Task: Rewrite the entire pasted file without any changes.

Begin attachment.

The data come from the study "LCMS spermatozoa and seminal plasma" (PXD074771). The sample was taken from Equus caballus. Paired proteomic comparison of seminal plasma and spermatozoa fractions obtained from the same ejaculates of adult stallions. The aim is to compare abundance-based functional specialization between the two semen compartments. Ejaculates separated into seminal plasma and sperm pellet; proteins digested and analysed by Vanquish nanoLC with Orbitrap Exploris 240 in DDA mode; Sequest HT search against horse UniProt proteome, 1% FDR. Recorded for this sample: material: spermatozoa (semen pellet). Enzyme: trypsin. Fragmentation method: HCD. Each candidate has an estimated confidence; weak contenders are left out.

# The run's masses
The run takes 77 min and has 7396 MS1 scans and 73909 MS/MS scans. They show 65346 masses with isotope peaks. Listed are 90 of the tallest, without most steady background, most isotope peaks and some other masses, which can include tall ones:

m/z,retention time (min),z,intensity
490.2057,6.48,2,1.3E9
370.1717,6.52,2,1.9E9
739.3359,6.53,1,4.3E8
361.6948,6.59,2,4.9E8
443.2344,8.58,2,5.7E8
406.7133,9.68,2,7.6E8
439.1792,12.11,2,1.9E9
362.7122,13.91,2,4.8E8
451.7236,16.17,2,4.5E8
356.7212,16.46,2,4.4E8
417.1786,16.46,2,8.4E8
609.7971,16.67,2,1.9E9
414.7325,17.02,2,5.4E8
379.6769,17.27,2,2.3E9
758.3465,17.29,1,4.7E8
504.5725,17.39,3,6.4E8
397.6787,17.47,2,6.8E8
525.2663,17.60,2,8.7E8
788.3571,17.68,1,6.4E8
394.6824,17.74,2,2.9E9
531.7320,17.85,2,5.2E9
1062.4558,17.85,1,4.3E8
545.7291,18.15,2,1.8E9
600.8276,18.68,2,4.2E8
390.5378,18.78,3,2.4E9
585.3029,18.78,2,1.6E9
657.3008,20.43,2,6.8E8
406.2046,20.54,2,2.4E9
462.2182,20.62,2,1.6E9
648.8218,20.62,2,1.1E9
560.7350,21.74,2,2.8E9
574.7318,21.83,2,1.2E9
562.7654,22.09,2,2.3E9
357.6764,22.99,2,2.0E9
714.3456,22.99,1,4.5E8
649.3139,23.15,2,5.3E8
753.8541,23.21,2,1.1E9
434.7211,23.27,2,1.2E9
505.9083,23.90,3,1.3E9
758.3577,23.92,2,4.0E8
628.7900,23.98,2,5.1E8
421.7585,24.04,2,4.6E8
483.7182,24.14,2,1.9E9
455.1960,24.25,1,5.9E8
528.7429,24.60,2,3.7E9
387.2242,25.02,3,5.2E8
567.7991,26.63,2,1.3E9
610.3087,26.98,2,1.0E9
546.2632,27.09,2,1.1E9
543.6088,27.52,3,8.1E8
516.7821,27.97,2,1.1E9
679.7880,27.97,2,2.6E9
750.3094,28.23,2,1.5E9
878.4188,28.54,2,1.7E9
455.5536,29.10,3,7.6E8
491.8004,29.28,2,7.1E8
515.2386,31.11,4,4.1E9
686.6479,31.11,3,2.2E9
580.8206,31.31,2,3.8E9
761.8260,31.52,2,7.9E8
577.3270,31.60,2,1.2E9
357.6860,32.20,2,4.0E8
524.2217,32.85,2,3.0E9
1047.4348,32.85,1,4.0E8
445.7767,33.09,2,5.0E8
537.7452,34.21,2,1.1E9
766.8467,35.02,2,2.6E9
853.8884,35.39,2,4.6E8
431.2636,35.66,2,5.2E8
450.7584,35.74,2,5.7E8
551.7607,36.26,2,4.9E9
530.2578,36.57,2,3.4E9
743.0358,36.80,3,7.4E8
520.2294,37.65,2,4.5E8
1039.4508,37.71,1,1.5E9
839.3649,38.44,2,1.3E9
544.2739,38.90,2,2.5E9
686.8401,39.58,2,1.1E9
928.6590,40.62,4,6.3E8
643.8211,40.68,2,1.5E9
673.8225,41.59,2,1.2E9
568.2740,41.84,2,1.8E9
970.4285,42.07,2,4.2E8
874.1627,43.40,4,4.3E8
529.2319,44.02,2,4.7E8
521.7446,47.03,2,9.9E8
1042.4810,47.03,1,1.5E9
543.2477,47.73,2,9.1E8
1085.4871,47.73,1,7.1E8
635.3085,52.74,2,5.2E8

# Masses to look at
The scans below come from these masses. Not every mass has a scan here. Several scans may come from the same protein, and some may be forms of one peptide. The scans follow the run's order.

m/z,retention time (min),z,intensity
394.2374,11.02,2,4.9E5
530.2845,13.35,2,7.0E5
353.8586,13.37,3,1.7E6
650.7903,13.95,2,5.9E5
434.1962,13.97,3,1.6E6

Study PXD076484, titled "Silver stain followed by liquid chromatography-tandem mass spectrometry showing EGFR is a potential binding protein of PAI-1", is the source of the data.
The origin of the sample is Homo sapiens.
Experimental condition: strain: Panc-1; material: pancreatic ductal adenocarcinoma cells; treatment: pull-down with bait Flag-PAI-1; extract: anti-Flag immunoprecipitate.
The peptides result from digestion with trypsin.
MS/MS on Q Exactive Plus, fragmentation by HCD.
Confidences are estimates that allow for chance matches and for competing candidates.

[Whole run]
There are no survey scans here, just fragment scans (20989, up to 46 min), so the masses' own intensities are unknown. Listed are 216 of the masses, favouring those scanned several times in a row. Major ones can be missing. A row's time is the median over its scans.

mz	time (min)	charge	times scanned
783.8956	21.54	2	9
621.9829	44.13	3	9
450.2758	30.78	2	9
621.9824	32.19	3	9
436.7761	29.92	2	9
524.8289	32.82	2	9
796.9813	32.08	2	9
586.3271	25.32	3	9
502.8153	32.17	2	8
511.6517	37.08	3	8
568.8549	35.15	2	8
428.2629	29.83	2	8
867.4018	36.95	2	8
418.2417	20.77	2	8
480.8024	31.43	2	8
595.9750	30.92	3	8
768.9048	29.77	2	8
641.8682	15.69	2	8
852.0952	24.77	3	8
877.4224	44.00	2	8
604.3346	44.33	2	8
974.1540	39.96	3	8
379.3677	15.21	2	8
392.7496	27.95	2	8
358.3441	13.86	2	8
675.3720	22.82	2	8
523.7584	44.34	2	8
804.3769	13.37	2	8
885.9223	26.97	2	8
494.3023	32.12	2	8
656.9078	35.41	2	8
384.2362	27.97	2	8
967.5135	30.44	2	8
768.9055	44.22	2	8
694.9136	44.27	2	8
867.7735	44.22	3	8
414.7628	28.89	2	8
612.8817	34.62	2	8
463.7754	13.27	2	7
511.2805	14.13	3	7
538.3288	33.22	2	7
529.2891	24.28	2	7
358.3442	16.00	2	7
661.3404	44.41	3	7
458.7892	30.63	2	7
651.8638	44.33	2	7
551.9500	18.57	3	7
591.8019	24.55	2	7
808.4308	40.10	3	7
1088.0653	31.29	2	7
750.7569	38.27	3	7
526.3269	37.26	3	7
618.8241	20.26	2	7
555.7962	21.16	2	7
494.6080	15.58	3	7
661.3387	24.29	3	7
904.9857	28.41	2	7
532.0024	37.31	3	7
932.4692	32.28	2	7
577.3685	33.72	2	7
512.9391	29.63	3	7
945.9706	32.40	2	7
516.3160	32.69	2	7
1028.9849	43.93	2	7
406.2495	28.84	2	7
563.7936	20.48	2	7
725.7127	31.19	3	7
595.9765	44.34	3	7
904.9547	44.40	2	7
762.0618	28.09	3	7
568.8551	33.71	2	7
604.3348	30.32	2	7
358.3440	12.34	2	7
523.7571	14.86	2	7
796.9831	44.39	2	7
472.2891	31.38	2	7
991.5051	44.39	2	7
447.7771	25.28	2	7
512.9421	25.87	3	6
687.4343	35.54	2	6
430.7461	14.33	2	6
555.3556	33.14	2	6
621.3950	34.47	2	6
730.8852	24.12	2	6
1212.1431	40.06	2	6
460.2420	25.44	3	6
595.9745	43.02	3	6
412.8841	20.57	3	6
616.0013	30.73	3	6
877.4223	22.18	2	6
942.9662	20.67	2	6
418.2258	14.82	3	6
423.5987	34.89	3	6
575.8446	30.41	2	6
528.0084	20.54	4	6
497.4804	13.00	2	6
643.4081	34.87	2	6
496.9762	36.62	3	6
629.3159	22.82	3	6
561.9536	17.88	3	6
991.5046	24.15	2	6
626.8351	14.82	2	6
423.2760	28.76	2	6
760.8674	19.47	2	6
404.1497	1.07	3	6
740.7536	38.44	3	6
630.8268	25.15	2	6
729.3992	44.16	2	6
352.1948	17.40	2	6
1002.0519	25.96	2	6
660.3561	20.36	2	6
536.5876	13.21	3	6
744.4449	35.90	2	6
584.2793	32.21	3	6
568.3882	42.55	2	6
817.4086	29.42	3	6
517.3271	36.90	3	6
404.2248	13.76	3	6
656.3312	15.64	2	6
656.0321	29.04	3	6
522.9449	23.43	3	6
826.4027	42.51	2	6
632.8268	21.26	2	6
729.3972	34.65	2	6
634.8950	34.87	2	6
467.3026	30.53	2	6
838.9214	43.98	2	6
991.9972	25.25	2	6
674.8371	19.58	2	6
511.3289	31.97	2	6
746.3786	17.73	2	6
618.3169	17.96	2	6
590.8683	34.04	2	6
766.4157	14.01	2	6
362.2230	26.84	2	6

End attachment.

The data come from the study "LCMS spermatozoa and seminal plasma" (PXD074771). The sample was taken from Equus caballus. Paired proteomic comparison of seminal plasma and spermatozoa fractions obtained from the same ejaculates of adult stallions. The aim is to compare abundance-based functional specialization between the two semen compartments. Ejaculates separated into seminal plasma and sperm pellet; proteins digested and analysed by Vanquish nanoLC with Orbitrap Exploris 240 in DDA mode; Sequest HT search against horse UniProt proteome, 1% FDR. Recorded for this sample: material: spermatozoa (semen pellet). Enzyme: trypsin. Fragmentation method: HCD. Each candidate has an estimated confidence; weak contenders are left out.

# The run's masses
The run takes 77 min and has 7396 MS1 scans and 73909 MS/MS scans. They show 65346 masses with isotope peaks. Listed are 90 of the tallest, without most steady background, most isotope peaks and some other masses, which can include tall ones:

m/z,retention time (min),z,intensity
490.2057,6.48,2,1.3E9
370.1717,6.52,2,1.9E9
739.3359,6.53,1,4.3E8
361.6948,6.59,2,4.9E8
443.2344,8.58,2,5.7E8
406.7133,9.68,2,7.6E8
439.1792,12.11,2,1.9E9
362.7122,13.91,2,4.8E8
451.7236,16.17,2,4.5E8
356.7212,16.46,2,4.4E8
417.1786,16.46,2,8.4E8
609.7971,16.67,2,1.9E9
414.7325,17.02,2,5.4E8
379.6769,17.27,2,2.3E9
758.3465,17.29,1,4.7E8
504.5725,17.39,3,6.4E8
397.6787,17.47,2,6.8E8
525.2663,17.60,2,8.7E8
788.3571,17.68,1,6.4E8
394.6824,17.74,2,2.9E9
531.7320,17.85,2,5.2E9
1062.4558,17.85,1,4.3E8
545.7291,18.15,2,1.8E9
600.8276,18.68,2,4.2E8
390.5378,18.78,3,2.4E9
585.3029,18.78,2,1.6E9
657.3008,20.43,2,6.8E8
406.2046,20.54,2,2.4E9
462.2182,20.62,2,1.6E9
648.8218,20.62,2,1.1E9
560.7350,21.74,2,2.8E9
574.7318,21.83,2,1.2E9
562.7654,22.09,2,2.3E9
357.6764,22.99,2,2.0E9
714.3456,22.99,1,4.5E8
649.3139,23.15,2,5.3E8
753.8541,23.21,2,1.1E9
434.7211,23.27,2,1.2E9
505.9083,23.90,3,1.3E9
758.3577,23.92,2,4.0E8
628.7900,23.98,2,5.1E8
421.7585,24.04,2,4.6E8
483.7182,24.14,2,1.9E9
455.1960,24.25,1,5.9E8
528.7429,24.60,2,3.7E9
387.2242,25.02,3,5.2E8
567.7991,26.63,2,1.3E9
610.3087,26.98,2,1.0E9
546.2632,27.09,2,1.1E9
543.6088,27.52,3,8.1E8
516.7821,27.97,2,1.1E9
679.7880,27.97,2,2.6E9
750.3094,28.23,2,1.5E9
878.4188,28.54,2,1.7E9
455.5536,29.10,3,7.6E8
491.8004,29.28,2,7.1E8
515.2386,31.11,4,4.1E9
686.6479,31.11,3,2.2E9
580.8206,31.31,2,3.8E9
761.8260,31.52,2,7.9E8
577.3270,31.60,2,1.2E9
357.6860,32.20,2,4.0E8
524.2217,32.85,2,3.0E9
1047.4348,32.85,1,4.0E8
445.7767,33.09,2,5.0E8
537.7452,34.21,2,1.1E9
766.8467,35.02,2,2.6E9
853.8884,35.39,2,4.6E8
431.2636,35.66,2,5.2E8
450.7584,35.74,2,5.7E8
551.7607,36.26,2,4.9E9
530.2578,36.57,2,3.4E9
743.0358,36.80,3,7.4E8
520.2294,37.65,2,4.5E8
1039.4508,37.71,1,1.5E9
839.3649,38.44,2,1.3E9
544.2739,38.90,2,2.5E9
686.8401,39.58,2,1.1E9
928.6590,40.62,4,6.3E8
643.8211,40.68,2,1.5E9
673.8225,41.59,2,1.2E9
568.2740,41.84,2,1.8E9
970.4285,42.07,2,4.2E8
874.1627,43.40,4,4.3E8
529.2319,44.02,2,4.7E8
521.7446,47.03,2,9.9E8
1042.4810,47.03,1,1.5E9
543.2477,47.73,2,9.1E8
1085.4871,47.73,1,7.1E8
635.3085,52.74,2,5.2E8

# Masses to look at
The scans below come from these masses. Not every mass has a scan here. Several scans may come from the same protein, and some may be forms of one peptide. The scans follow the run's order.

m/z,retention time (min),z,intensity
394.2374,11.02,2,4.9E5
530.2845,13.35,2,7.0E5
353.8586,13.37,3,1.7E6
650.7903,13.95,2,5.9E5
434.1962,13.97,3,1.6E6

Study PXD076484, titled "Silver stain followed by liquid chromatography-tandem mass spectrometry showing EGFR is a potential binding protein of PAI-1", is the source of the data.
The origin of the sample is Homo sapiens.
Experimental condition: strain: Panc-1; material: pancreatic ductal adenocarcinoma cells; treatment: pull-down with bait Flag-PAI-1; extract: anti-Flag immunoprecipitate.
The peptides result from digestion with trypsin.
MS/MS on Q Exactive Plus, fragmentation by HCD.
Confidences are estimates that allow for chance matches and for competing candidates.

[Whole run]
There are no survey scans here, just fragment scans (20989, up to 46 min), so the masses' own intensities are unknown. Listed are 216 of the masses, favouring those scanned several times in a row. Major ones can be missing. A row's time is the median over its scans.

mz	time (min)	charge	times scanned
783.8956	21.54	2	9
621.9829	44.13	3	9
450.2758	30.78	2	9
621.9824	32.19	3	9
436.7761	29.92	2	9
524.8289	32.82	2	9
796.9813	32.08	2	9
586.3271	25.32	3	9
502.8153	32.17	2	8
511.6517	37.08	3	8
568.8549	35.15	2	8
428.2629	29.83	2	8
867.4018	36.95	2	8
418.2417	20.77	2	8
480.8024	31.43	2	8
595.9750	30.92	3	8
768.9048	29.77	2	8
641.8682	15.69	2	8
852.0952	24.77	3	8
877.4224	44.00	2	8
604.3346	44.33	2	8
974.1540	39.96	3	8
379.3677	15.21	2	8
392.7496	27.95	2	8
358.3441	13.86	2	8
675.3720	22.82	2	8
523.7584	44.34	2	8
804.3769	13.37	2	8
885.9223	26.97	2	8
494.3023	32.12	2	8
656.9078	35.41	2	8
384.2362	27.97	2	8
967.5135	30.44	2	8
768.9055	44.22	2	8
694.9136	44.27	2	8
867.7735	44.22	3	8
414.7628	28.89	2	8
612.8817	34.62	2	8
463.7754	13.27	2	7
511.2805	14.13	3	7
538.3288	33.22	2	7
529.2891	24.28	2	7
358.3442	16.00	2	7
661.3404	44.41	3	7
458.7892	30.63	2	7
651.8638	44.33	2	7
551.9500	18.57	3	7
591.8019	24.55	2	7
808.4308	40.10	3	7
1088.0653	31.29	2	7
750.7569	38.27	3	7
526.3269	37.26	3	7
618.8241	20.26	2	7
555.7962	21.16	2	7
494.6080	15.58	3	7
661.3387	24.29	3	7
904.9857	28.41	2	7
532.0024	37.31	3	7
932.4692	32.28	2	7
577.3685	33.72	2	7
512.9391	29.63	3	7
945.9706	32.40	2	7
516.3160	32.69	2	7
1028.9849	43.93	2	7
406.2495	28.84	2	7
563.7936	20.48	2	7
725.7127	31.19	3	7
595.9765	44.34	3	7
904.9547	44.40	2	7
762.0618	28.09	3	7
568.8551	33.71	2	7
604.3348	30.32	2	7
358.3440	12.34	2	7
523.7571	14.86	2	7
796.9831	44.39	2	7
472.2891	31.38	2	7
991.5051	44.39	2	7
447.7771	25.28	2	7
512.9421	25.87	3	6
687.4343	35.54	2	6
430.7461	14.33	2	6
555.3556	33.14	2	6
621.3950	34.47	2	6
730.8852	24.12	2	6
1212.1431	40.06	2	6
460.2420	25.44	3	6
595.9745	43.02	3	6
412.8841	20.57	3	6
616.0013	30.73	3	6
877.4223	22.18	2	6
942.9662	20.67	2	6
418.2258	14.82	3	6
423.5987	34.89	3	6
575.8446	30.41	2	6
528.0084	20.54	4	6
497.4804	13.00	2	6
643.4081	34.87	2	6
496.9762	36.62	3	6
629.3159	22.82	3	6
561.9536	17.88	3	6
991.5046	24.15	2	6
626.8351	14.82	2	6
423.2760	28.76	2	6
760.8674	19.47	2	6
404.1497	1.07	3	6
740.7536	38.44	3	6
630.8268	25.15	2	6
729.3992	44.16	2	6
352.1948	17.40	2	6
1002.0519	25.96	2	6
660.3561	20.36	2	6
536.5876	13.21	3	6
744.4449	35.90	2	6
584.2793	32.21	3	6
568.3882	42.55	2	6
817.4086	29.42	3	6
517.3271	36.90	3	6
404.2248	13.76	3	6
656.3312	15.64	2	6
656.0321	29.04	3	6
522.9449	23.43	3	6
826.4027	42.51	2	6
632.8268	21.26	2	6
729.3972	34.65	2	6
634.8950	34.87	2	6
467.3026	30.53	2	6
838.9214	43.98	2	6
991.9972	25.25	2	6
674.8371	19.58	2	6
511.3289	31.97	2	6
746.3786	17.73	2	6
618.3169	17.96	2	6
590.8683	34.04	2	6
766.4157	14.01	2	6
362.2230	26.84	2	6